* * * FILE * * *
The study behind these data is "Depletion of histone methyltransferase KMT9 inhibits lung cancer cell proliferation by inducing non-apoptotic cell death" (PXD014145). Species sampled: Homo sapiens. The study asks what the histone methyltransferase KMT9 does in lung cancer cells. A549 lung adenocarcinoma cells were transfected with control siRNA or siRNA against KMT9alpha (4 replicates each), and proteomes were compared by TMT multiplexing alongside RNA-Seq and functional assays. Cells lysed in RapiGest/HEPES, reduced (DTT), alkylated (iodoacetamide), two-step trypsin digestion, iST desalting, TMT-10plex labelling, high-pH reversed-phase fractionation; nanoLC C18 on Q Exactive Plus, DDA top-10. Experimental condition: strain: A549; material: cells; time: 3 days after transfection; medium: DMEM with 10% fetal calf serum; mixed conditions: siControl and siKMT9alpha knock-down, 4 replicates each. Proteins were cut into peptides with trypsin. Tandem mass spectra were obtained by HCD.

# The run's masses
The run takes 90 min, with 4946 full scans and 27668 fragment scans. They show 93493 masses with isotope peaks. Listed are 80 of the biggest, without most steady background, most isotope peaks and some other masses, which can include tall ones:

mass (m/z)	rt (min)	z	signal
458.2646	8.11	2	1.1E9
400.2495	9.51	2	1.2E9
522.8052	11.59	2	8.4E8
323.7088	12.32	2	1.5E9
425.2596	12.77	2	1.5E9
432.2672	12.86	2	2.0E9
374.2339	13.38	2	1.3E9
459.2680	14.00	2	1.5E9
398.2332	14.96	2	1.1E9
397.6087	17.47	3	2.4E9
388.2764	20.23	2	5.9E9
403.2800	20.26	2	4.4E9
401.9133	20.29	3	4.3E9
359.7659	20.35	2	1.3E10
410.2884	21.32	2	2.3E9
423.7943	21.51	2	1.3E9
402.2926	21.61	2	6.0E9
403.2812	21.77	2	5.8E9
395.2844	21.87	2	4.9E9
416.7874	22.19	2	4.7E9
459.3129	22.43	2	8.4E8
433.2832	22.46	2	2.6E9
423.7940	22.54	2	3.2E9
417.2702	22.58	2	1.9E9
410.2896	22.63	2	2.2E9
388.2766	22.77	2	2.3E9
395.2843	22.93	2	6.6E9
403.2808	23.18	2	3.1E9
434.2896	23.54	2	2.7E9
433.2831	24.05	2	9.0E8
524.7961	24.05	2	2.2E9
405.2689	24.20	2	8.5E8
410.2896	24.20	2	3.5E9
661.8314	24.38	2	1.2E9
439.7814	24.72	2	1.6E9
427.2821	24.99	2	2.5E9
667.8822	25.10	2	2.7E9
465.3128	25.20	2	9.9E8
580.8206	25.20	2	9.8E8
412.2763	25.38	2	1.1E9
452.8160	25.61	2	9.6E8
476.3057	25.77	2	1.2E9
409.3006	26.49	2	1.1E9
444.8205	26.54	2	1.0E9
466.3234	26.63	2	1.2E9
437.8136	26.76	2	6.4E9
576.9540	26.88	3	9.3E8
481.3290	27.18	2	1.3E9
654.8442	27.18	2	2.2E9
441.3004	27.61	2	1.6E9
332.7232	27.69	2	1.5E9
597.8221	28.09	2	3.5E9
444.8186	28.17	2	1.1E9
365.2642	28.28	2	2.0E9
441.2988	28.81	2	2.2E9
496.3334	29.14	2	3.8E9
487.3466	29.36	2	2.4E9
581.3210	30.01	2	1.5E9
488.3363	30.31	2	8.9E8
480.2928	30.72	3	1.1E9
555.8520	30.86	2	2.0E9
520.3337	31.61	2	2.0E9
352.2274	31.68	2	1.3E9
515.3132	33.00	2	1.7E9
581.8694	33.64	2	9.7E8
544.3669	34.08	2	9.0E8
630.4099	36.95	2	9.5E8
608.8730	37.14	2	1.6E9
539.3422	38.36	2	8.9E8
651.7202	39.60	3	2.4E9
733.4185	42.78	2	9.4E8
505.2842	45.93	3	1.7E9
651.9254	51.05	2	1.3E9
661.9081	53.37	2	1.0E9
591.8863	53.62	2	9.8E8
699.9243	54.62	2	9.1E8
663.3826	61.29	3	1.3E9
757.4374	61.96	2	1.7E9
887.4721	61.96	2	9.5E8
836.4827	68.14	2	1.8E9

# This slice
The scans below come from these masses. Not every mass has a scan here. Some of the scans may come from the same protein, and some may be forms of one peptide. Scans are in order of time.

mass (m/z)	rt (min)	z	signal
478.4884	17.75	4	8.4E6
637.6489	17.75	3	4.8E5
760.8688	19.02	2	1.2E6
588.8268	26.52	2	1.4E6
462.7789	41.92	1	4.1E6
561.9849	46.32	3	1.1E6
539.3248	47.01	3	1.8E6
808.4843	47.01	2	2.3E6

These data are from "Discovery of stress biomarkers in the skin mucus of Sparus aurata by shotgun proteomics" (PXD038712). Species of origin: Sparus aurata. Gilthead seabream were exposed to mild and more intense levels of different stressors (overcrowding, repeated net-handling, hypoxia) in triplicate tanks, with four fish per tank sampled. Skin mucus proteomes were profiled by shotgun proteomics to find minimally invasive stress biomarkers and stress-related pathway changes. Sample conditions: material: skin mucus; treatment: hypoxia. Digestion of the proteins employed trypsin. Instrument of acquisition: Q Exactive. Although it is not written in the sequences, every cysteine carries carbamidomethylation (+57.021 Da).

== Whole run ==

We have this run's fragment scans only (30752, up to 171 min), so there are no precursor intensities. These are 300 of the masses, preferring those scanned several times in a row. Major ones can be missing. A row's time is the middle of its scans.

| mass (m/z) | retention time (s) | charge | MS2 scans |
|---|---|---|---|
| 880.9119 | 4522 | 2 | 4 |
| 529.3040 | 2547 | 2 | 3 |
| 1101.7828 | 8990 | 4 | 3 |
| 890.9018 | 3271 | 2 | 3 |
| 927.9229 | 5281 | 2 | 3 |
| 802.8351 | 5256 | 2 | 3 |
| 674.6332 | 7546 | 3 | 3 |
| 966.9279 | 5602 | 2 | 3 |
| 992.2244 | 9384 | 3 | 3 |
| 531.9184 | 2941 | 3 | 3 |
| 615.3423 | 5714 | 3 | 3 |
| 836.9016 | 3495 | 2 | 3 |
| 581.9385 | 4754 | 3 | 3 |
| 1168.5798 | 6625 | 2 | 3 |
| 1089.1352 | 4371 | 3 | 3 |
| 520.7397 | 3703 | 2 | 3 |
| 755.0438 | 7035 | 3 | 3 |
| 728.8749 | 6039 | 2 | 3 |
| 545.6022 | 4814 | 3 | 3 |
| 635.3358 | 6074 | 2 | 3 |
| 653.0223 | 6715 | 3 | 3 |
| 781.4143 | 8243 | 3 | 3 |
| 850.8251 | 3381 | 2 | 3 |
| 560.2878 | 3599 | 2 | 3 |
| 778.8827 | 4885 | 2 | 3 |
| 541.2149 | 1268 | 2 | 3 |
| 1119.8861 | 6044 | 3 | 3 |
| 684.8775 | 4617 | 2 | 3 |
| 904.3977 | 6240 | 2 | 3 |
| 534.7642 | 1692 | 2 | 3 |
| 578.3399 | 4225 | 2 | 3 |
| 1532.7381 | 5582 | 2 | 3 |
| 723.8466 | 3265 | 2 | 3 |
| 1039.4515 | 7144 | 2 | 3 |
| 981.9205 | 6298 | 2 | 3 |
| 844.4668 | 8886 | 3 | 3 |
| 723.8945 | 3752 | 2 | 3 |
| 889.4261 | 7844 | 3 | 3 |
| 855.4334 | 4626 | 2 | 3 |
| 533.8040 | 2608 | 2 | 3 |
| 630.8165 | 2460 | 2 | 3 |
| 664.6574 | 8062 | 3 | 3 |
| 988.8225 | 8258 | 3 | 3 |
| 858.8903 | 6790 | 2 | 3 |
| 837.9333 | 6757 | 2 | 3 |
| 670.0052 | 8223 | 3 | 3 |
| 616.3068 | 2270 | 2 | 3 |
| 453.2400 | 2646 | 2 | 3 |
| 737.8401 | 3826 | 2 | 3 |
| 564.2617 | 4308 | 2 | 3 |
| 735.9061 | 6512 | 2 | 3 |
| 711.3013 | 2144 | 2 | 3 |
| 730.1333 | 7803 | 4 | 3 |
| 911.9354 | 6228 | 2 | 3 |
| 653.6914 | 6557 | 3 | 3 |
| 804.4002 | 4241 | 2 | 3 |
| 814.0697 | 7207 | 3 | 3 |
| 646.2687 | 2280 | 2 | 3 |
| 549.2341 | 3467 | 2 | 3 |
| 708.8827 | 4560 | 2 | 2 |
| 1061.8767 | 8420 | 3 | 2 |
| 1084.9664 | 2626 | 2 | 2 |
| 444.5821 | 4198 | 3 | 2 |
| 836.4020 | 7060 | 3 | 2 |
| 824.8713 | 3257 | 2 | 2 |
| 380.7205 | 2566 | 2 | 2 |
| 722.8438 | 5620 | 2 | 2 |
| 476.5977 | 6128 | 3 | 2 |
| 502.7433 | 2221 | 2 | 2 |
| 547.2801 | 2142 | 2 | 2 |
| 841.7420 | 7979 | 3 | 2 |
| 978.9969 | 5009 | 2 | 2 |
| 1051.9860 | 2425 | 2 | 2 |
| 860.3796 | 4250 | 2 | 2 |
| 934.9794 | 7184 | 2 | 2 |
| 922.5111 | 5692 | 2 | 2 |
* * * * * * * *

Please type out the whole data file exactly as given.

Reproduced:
The study behind these data is "Depletion of histone methyltransferase KMT9 inhibits lung cancer cell proliferation by inducing non-apoptotic cell death" (PXD014145). Species sampled: Homo sapiens. The study asks what the histone methyltransferase KMT9 does in lung cancer cells. A549 lung adenocarcinoma cells were transfected with control siRNA or siRNA against KMT9alpha (4 replicates each), and proteomes were compared by TMT multiplexing alongside RNA-Seq and functional assays. Cells lysed in RapiGest/HEPES, reduced (DTT), alkylated (iodoacetamide), two-step trypsin digestion, iST desalting, TMT-10plex labelling, high-pH reversed-phase fractionation; nanoLC C18 on Q Exactive Plus, DDA top-10. Experimental condition: strain: A549; material: cells; time: 3 days after transfection; medium: DMEM with 10% fetal calf serum; mixed conditions: siControl and siKMT9alpha knock-down, 4 replicates each. Proteins were cut into peptides with trypsin. Tandem mass spectra were obtained by HCD.

# The run's masses
The run takes 90 min, with 4946 full scans and 27668 fragment scans. They show 93493 masses with isotope peaks. Listed are 80 of the biggest, without most steady background, most isotope peaks and some other masses, which can include tall ones:

mass (m/z)	rt (min)	z	signal
458.2646	8.11	2	1.1E9
400.2495	9.51	2	1.2E9
522.8052	11.59	2	8.4E8
323.7088	12.32	2	1.5E9
425.2596	12.77	2	1.5E9
432.2672	12.86	2	2.0E9
374.2339	13.38	2	1.3E9
459.2680	14.00	2	1.5E9
398.2332	14.96	2	1.1E9
397.6087	17.47	3	2.4E9
388.2764	20.23	2	5.9E9
403.2800	20.26	2	4.4E9
401.9133	20.29	3	4.3E9
359.7659	20.35	2	1.3E10
410.2884	21.32	2	2.3E9
423.7943	21.51	2	1.3E9
402.2926	21.61	2	6.0E9
403.2812	21.77	2	5.8E9
395.2844	21.87	2	4.9E9
416.7874	22.19	2	4.7E9
459.3129	22.43	2	8.4E8
433.2832	22.46	2	2.6E9
423.7940	22.54	2	3.2E9
417.2702	22.58	2	1.9E9
410.2896	22.63	2	2.2E9
388.2766	22.77	2	2.3E9
395.2843	22.93	2	6.6E9
403.2808	23.18	2	3.1E9
434.2896	23.54	2	2.7E9
433.2831	24.05	2	9.0E8
524.7961	24.05	2	2.2E9
405.2689	24.20	2	8.5E8
410.2896	24.20	2	3.5E9
661.8314	24.38	2	1.2E9
439.7814	24.72	2	1.6E9
427.2821	24.99	2	2.5E9
667.8822	25.10	2	2.7E9
465.3128	25.20	2	9.9E8
580.8206	25.20	2	9.8E8
412.2763	25.38	2	1.1E9
452.8160	25.61	2	9.6E8
476.3057	25.77	2	1.2E9
409.3006	26.49	2	1.1E9
444.8205	26.54	2	1.0E9
466.3234	26.63	2	1.2E9
437.8136	26.76	2	6.4E9
576.9540	26.88	3	9.3E8
481.3290	27.18	2	1.3E9
654.8442	27.18	2	2.2E9
441.3004	27.61	2	1.6E9
332.7232	27.69	2	1.5E9
597.8221	28.09	2	3.5E9
444.8186	28.17	2	1.1E9
365.2642	28.28	2	2.0E9
441.2988	28.81	2	2.2E9
496.3334	29.14	2	3.8E9
487.3466	29.36	2	2.4E9
581.3210	30.01	2	1.5E9
488.3363	30.31	2	8.9E8
480.2928	30.72	3	1.1E9
555.8520	30.86	2	2.0E9
520.3337	31.61	2	2.0E9
352.2274	31.68	2	1.3E9
515.3132	33.00	2	1.7E9
581.8694	33.64	2	9.7E8
544.3669	34.08	2	9.0E8
630.4099	36.95	2	9.5E8
608.8730	37.14	2	1.6E9
539.3422	38.36	2	8.9E8
651.7202	39.60	3	2.4E9
733.4185	42.78	2	9.4E8
505.2842	45.93	3	1.7E9
651.9254	51.05	2	1.3E9
661.9081	53.37	2	1.0E9
591.8863	53.62	2	9.8E8
699.9243	54.62	2	9.1E8
663.3826	61.29	3	1.3E9
757.4374	61.96	2	1.7E9
887.4721	61.96	2	9.5E8
836.4827	68.14	2	1.8E9

# This slice
The scans below come from these masses. Not every mass has a scan here. Some of the scans may come from the same protein, and some may be forms of one peptide. Scans are in order of time.

mass (m/z)	rt (min)	z	signal
478.4884	17.75	4	8.4E6
637.6489	17.75	3	4.8E5
760.8688	19.02	2	1.2E6
588.8268	26.52	2	1.4E6
462.7789	41.92	1	4.1E6
561.9849	46.32	3	1.1E6
539.3248	47.01	3	1.8E6
808.4843	47.01	2	2.3E6

These data are from "Discovery of stress biomarkers in the skin mucus of Sparus aurata by shotgun proteomics" (PXD038712). Species of origin: Sparus aurata. Gilthead seabream were exposed to mild and more intense levels of different stressors (overcrowding, repeated net-handling, hypoxia) in triplicate tanks, with four fish per tank sampled. Skin mucus proteomes were profiled by shotgun proteomics to find minimally invasive stress biomarkers and stress-related pathway changes. Sample conditions: material: skin mucus; treatment: hypoxia. Digestion of the proteins employed trypsin. Instrument of acquisition: Q Exactive. Although it is not written in the sequences, every cysteine carries carbamidomethylation (+57.021 Da).

== Whole run ==

We have this run's fragment scans only (30752, up to 171 min), so there are no precursor intensities. These are 300 of the masses, preferring those scanned several times in a row. Major ones can be missing. A row's time is the middle of its scans.

| mass (m/z) | retention time (s) | charge | MS2 scans |
|---|---|---|---|
| 880.9119 | 4522 | 2 | 4 |
| 529.3040 | 2547 | 2 | 3 |
| 1101.7828 | 8990 | 4 | 3 |
| 890.9018 | 3271 | 2 | 3 |
| 927.9229 | 5281 | 2 | 3 |
| 802.8351 | 5256 | 2 | 3 |
| 674.6332 | 7546 | 3 | 3 |
| 966.9279 | 5602 | 2 | 3 |
| 992.2244 | 9384 | 3 | 3 |
| 531.9184 | 2941 | 3 | 3 |
| 615.3423 | 5714 | 3 | 3 |
| 836.9016 | 3495 | 2 | 3 |
| 581.9385 | 4754 | 3 | 3 |
| 1168.5798 | 6625 | 2 | 3 |
| 1089.1352 | 4371 | 3 | 3 |
| 520.7397 | 3703 | 2 | 3 |
| 755.0438 | 7035 | 3 | 3 |
| 728.8749 | 6039 | 2 | 3 |
| 545.6022 | 4814 | 3 | 3 |
| 635.3358 | 6074 | 2 | 3 |
| 653.0223 | 6715 | 3 | 3 |
| 781.4143 | 8243 | 3 | 3 |
| 850.8251 | 3381 | 2 | 3 |
| 560.2878 | 3599 | 2 | 3 |
| 778.8827 | 4885 | 2 | 3 |
| 541.2149 | 1268 | 2 | 3 |
| 1119.8861 | 6044 | 3 | 3 |
| 684.8775 | 4617 | 2 | 3 |
| 904.3977 | 6240 | 2 | 3 |
| 534.7642 | 1692 | 2 | 3 |
| 578.3399 | 4225 | 2 | 3 |
| 1532.7381 | 5582 | 2 | 3 |
| 723.8466 | 3265 | 2 | 3 |
| 1039.4515 | 7144 | 2 | 3 |
| 981.9205 | 6298 | 2 | 3 |
| 844.4668 | 8886 | 3 | 3 |
| 723.8945 | 3752 | 2 | 3 |
| 889.4261 | 7844 | 3 | 3 |
| 855.4334 | 4626 | 2 | 3 |
| 533.8040 | 2608 | 2 | 3 |
| 630.8165 | 2460 | 2 | 3 |
| 664.6574 | 8062 | 3 | 3 |
| 988.8225 | 8258 | 3 | 3 |
| 858.8903 | 6790 | 2 | 3 |
| 837.9333 | 6757 | 2 | 3 |
| 670.0052 | 8223 | 3 | 3 |
| 616.3068 | 2270 | 2 | 3 |
| 453.2400 | 2646 | 2 | 3 |
| 737.8401 | 3826 | 2 | 3 |
| 564.2617 | 4308 | 2 | 3 |
| 735.9061 | 6512 | 2 | 3 |
| 711.3013 | 2144 | 2 | 3 |
| 730.1333 | 7803 | 4 | 3 |
| 911.9354 | 6228 | 2 | 3 |
| 653.6914 | 6557 | 3 | 3 |
| 804.4002 | 4241 | 2 | 3 |
| 814.0697 | 7207 | 3 | 3 |
| 646.2687 | 2280 | 2 | 3 |
| 549.2341 | 3467 | 2 | 3 |
| 708.8827 | 4560 | 2 | 2 |
| 1061.8767 | 8420 | 3 | 2 |
| 1084.9664 | 2626 | 2 | 2 |
| 444.5821 | 4198 | 3 | 2 |
| 836.4020 | 7060 | 3 | 2 |
| 824.8713 | 3257 | 2 | 2 |
| 380.7205 | 2566 | 2 | 2 |
| 722.8438 | 5620 | 2 | 2 |
| 476.5977 | 6128 | 3 | 2 |
| 502.7433 | 2221 | 2 | 2 |
| 547.2801 | 2142 | 2 | 2 |
| 841.7420 | 7979 | 3 | 2 |
| 978.9969 | 5009 | 2 | 2 |
| 1051.9860 | 2425 | 2 | 2 |
| 860.3796 | 4250 | 2 | 2 |
| 934.9794 | 7184 | 2 | 2 |
| 922.5111 | 5692 | 2 | 2 |